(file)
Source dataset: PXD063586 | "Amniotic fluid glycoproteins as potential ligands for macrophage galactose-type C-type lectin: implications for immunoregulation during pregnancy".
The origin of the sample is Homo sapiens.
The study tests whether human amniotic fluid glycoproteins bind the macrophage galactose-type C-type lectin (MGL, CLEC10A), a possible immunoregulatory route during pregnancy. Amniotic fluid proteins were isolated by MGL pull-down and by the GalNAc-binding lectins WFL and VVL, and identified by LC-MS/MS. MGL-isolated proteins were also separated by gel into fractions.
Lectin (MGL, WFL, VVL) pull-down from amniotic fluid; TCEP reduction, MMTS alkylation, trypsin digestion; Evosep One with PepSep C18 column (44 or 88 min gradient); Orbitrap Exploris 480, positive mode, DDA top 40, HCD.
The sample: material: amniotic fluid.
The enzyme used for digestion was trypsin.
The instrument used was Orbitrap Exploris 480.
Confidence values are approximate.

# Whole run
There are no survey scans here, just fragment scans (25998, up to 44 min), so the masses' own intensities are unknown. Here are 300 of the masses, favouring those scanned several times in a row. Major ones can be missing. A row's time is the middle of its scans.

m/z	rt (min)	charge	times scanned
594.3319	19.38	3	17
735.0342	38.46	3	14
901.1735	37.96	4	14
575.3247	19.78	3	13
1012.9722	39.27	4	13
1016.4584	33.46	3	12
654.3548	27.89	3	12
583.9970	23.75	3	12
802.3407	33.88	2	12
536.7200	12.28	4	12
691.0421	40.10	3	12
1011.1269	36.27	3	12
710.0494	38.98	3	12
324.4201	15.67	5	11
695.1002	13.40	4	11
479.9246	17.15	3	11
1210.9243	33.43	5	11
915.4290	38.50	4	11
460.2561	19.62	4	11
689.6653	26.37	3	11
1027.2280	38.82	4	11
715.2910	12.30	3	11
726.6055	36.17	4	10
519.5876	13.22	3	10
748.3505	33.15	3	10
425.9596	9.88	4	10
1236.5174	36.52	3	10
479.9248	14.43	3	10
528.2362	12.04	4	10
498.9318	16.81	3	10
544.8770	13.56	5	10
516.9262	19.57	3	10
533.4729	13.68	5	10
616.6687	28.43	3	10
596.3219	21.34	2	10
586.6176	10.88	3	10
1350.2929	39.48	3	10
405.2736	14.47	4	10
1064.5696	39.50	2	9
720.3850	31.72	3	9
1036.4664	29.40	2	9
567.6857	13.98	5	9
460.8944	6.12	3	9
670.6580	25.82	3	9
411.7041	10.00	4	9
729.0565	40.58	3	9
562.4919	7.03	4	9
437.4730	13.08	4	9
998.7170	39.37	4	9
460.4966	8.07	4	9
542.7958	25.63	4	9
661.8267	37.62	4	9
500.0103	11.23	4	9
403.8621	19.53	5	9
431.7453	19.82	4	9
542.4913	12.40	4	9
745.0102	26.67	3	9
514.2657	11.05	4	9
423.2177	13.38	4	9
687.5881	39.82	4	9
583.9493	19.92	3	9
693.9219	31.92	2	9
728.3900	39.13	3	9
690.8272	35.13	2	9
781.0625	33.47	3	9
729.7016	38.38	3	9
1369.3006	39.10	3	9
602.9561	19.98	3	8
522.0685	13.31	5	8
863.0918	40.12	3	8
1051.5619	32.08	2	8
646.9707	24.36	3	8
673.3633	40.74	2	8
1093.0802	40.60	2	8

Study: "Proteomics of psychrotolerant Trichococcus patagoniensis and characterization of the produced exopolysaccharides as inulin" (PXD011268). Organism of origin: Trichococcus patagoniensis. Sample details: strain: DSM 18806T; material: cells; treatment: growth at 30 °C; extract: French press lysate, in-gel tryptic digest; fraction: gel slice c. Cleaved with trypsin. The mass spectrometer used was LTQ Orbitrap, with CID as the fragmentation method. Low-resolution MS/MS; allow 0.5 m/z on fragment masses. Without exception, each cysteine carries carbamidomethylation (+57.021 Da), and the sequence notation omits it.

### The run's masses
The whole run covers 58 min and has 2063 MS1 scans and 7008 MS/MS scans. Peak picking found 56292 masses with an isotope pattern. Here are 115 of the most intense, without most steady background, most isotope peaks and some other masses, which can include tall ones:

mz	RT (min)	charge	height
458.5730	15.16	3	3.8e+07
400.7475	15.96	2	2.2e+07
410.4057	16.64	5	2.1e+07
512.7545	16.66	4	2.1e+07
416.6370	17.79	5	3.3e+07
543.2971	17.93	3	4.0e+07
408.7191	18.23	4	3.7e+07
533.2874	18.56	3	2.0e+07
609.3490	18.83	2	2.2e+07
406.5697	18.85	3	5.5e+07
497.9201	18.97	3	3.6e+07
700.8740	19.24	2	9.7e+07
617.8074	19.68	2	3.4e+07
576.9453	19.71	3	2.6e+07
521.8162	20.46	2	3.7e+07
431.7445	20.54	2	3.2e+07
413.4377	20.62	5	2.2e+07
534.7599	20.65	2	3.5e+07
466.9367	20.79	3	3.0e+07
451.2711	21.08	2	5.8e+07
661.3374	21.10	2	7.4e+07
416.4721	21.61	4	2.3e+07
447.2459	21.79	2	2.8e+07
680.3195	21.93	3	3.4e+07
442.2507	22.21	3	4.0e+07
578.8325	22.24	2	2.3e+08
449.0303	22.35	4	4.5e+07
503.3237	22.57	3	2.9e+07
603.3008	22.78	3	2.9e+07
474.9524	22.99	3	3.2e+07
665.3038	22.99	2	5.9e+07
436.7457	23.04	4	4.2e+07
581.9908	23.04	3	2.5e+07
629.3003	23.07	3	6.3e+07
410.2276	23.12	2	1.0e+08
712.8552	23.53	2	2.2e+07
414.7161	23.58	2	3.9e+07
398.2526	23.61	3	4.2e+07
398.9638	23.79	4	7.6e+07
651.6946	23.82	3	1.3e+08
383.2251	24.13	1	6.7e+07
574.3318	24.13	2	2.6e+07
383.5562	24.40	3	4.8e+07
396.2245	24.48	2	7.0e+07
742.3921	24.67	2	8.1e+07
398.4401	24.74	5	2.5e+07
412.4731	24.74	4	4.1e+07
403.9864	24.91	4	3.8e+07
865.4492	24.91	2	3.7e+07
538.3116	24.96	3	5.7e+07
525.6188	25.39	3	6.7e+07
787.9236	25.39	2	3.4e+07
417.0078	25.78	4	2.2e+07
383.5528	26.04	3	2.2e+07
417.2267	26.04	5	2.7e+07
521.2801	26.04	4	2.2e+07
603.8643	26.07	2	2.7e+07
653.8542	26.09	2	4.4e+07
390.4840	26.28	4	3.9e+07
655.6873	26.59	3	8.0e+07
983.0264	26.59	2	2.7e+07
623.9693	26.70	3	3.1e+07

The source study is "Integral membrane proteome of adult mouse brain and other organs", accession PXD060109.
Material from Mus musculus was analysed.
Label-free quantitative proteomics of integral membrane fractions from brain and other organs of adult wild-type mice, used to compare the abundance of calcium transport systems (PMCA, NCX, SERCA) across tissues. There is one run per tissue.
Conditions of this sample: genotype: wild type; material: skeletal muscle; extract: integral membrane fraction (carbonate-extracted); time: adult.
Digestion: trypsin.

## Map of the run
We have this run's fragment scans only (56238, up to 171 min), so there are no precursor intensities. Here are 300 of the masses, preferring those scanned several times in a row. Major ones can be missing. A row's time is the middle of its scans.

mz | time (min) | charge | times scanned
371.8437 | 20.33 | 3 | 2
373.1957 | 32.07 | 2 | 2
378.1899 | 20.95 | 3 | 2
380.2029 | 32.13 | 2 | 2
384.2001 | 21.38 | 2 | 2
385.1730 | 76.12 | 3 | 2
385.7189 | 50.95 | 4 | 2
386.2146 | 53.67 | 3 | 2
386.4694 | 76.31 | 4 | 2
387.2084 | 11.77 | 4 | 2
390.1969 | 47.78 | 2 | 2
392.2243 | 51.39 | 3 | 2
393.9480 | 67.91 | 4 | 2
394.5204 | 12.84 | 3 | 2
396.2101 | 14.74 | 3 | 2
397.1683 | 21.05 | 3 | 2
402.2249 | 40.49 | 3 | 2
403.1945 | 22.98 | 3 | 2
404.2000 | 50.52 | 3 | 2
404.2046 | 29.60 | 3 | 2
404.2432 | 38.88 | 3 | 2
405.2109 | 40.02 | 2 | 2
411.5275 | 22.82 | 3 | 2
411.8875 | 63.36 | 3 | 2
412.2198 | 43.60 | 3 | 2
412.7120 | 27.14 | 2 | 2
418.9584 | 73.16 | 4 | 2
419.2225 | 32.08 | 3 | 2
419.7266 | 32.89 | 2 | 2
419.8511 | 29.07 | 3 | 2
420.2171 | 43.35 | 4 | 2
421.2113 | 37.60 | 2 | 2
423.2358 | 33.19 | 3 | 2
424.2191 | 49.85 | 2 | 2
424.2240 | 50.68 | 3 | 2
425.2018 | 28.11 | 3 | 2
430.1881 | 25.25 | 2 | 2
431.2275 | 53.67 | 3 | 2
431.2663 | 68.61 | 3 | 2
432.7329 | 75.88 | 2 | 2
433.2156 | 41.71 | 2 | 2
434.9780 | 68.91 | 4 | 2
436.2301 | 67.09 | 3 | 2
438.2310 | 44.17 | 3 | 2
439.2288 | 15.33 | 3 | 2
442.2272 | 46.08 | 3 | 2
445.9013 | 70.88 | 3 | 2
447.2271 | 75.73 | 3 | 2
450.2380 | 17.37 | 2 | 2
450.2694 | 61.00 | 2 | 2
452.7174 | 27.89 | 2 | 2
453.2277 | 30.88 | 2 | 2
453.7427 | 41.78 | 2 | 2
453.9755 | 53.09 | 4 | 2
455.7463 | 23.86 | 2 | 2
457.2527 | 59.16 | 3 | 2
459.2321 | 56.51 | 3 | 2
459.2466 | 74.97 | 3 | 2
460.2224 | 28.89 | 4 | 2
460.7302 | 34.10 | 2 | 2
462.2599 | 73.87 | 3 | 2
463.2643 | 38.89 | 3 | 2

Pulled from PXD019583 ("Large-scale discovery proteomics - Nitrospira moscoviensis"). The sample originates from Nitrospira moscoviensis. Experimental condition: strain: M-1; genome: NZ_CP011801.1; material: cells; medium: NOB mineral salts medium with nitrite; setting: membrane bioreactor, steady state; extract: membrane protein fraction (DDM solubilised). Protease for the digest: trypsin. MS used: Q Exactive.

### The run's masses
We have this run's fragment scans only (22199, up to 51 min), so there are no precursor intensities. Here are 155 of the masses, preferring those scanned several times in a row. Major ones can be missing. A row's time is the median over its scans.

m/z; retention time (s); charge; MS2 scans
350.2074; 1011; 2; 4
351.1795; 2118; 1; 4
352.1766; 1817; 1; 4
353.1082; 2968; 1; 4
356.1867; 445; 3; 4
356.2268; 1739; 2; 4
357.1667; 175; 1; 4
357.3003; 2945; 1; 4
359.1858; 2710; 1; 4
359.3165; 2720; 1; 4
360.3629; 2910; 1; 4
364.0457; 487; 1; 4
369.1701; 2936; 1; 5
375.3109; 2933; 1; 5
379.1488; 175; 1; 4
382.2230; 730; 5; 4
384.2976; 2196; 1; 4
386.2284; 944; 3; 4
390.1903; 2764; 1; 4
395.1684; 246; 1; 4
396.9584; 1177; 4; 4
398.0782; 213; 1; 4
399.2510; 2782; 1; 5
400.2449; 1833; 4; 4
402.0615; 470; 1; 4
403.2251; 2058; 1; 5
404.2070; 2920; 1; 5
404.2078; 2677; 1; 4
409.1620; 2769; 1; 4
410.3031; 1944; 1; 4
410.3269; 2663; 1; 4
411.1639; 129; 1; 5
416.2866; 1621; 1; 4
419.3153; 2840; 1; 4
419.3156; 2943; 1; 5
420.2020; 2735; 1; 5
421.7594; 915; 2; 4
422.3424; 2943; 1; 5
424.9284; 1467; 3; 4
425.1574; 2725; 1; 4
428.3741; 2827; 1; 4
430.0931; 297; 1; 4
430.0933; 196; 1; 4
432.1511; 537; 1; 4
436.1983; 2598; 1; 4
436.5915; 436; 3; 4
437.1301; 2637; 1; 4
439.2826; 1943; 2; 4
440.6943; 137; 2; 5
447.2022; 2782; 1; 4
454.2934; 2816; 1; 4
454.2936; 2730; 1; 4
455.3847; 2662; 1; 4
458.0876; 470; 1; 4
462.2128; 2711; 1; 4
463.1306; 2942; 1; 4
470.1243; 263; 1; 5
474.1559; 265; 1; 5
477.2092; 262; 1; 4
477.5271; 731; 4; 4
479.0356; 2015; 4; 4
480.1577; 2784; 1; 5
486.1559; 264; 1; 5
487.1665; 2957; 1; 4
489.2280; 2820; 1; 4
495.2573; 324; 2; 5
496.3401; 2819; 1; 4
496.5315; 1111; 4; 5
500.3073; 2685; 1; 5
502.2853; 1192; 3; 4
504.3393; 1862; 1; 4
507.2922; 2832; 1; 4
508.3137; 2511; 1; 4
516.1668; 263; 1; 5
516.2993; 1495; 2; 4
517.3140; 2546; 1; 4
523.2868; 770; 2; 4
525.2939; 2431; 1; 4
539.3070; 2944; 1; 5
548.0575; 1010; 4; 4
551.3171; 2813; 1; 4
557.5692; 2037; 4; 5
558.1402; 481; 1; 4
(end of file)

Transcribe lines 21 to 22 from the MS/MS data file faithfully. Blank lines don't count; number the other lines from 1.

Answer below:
536.7200	12.28	4	12
691.0421	40.10	3	12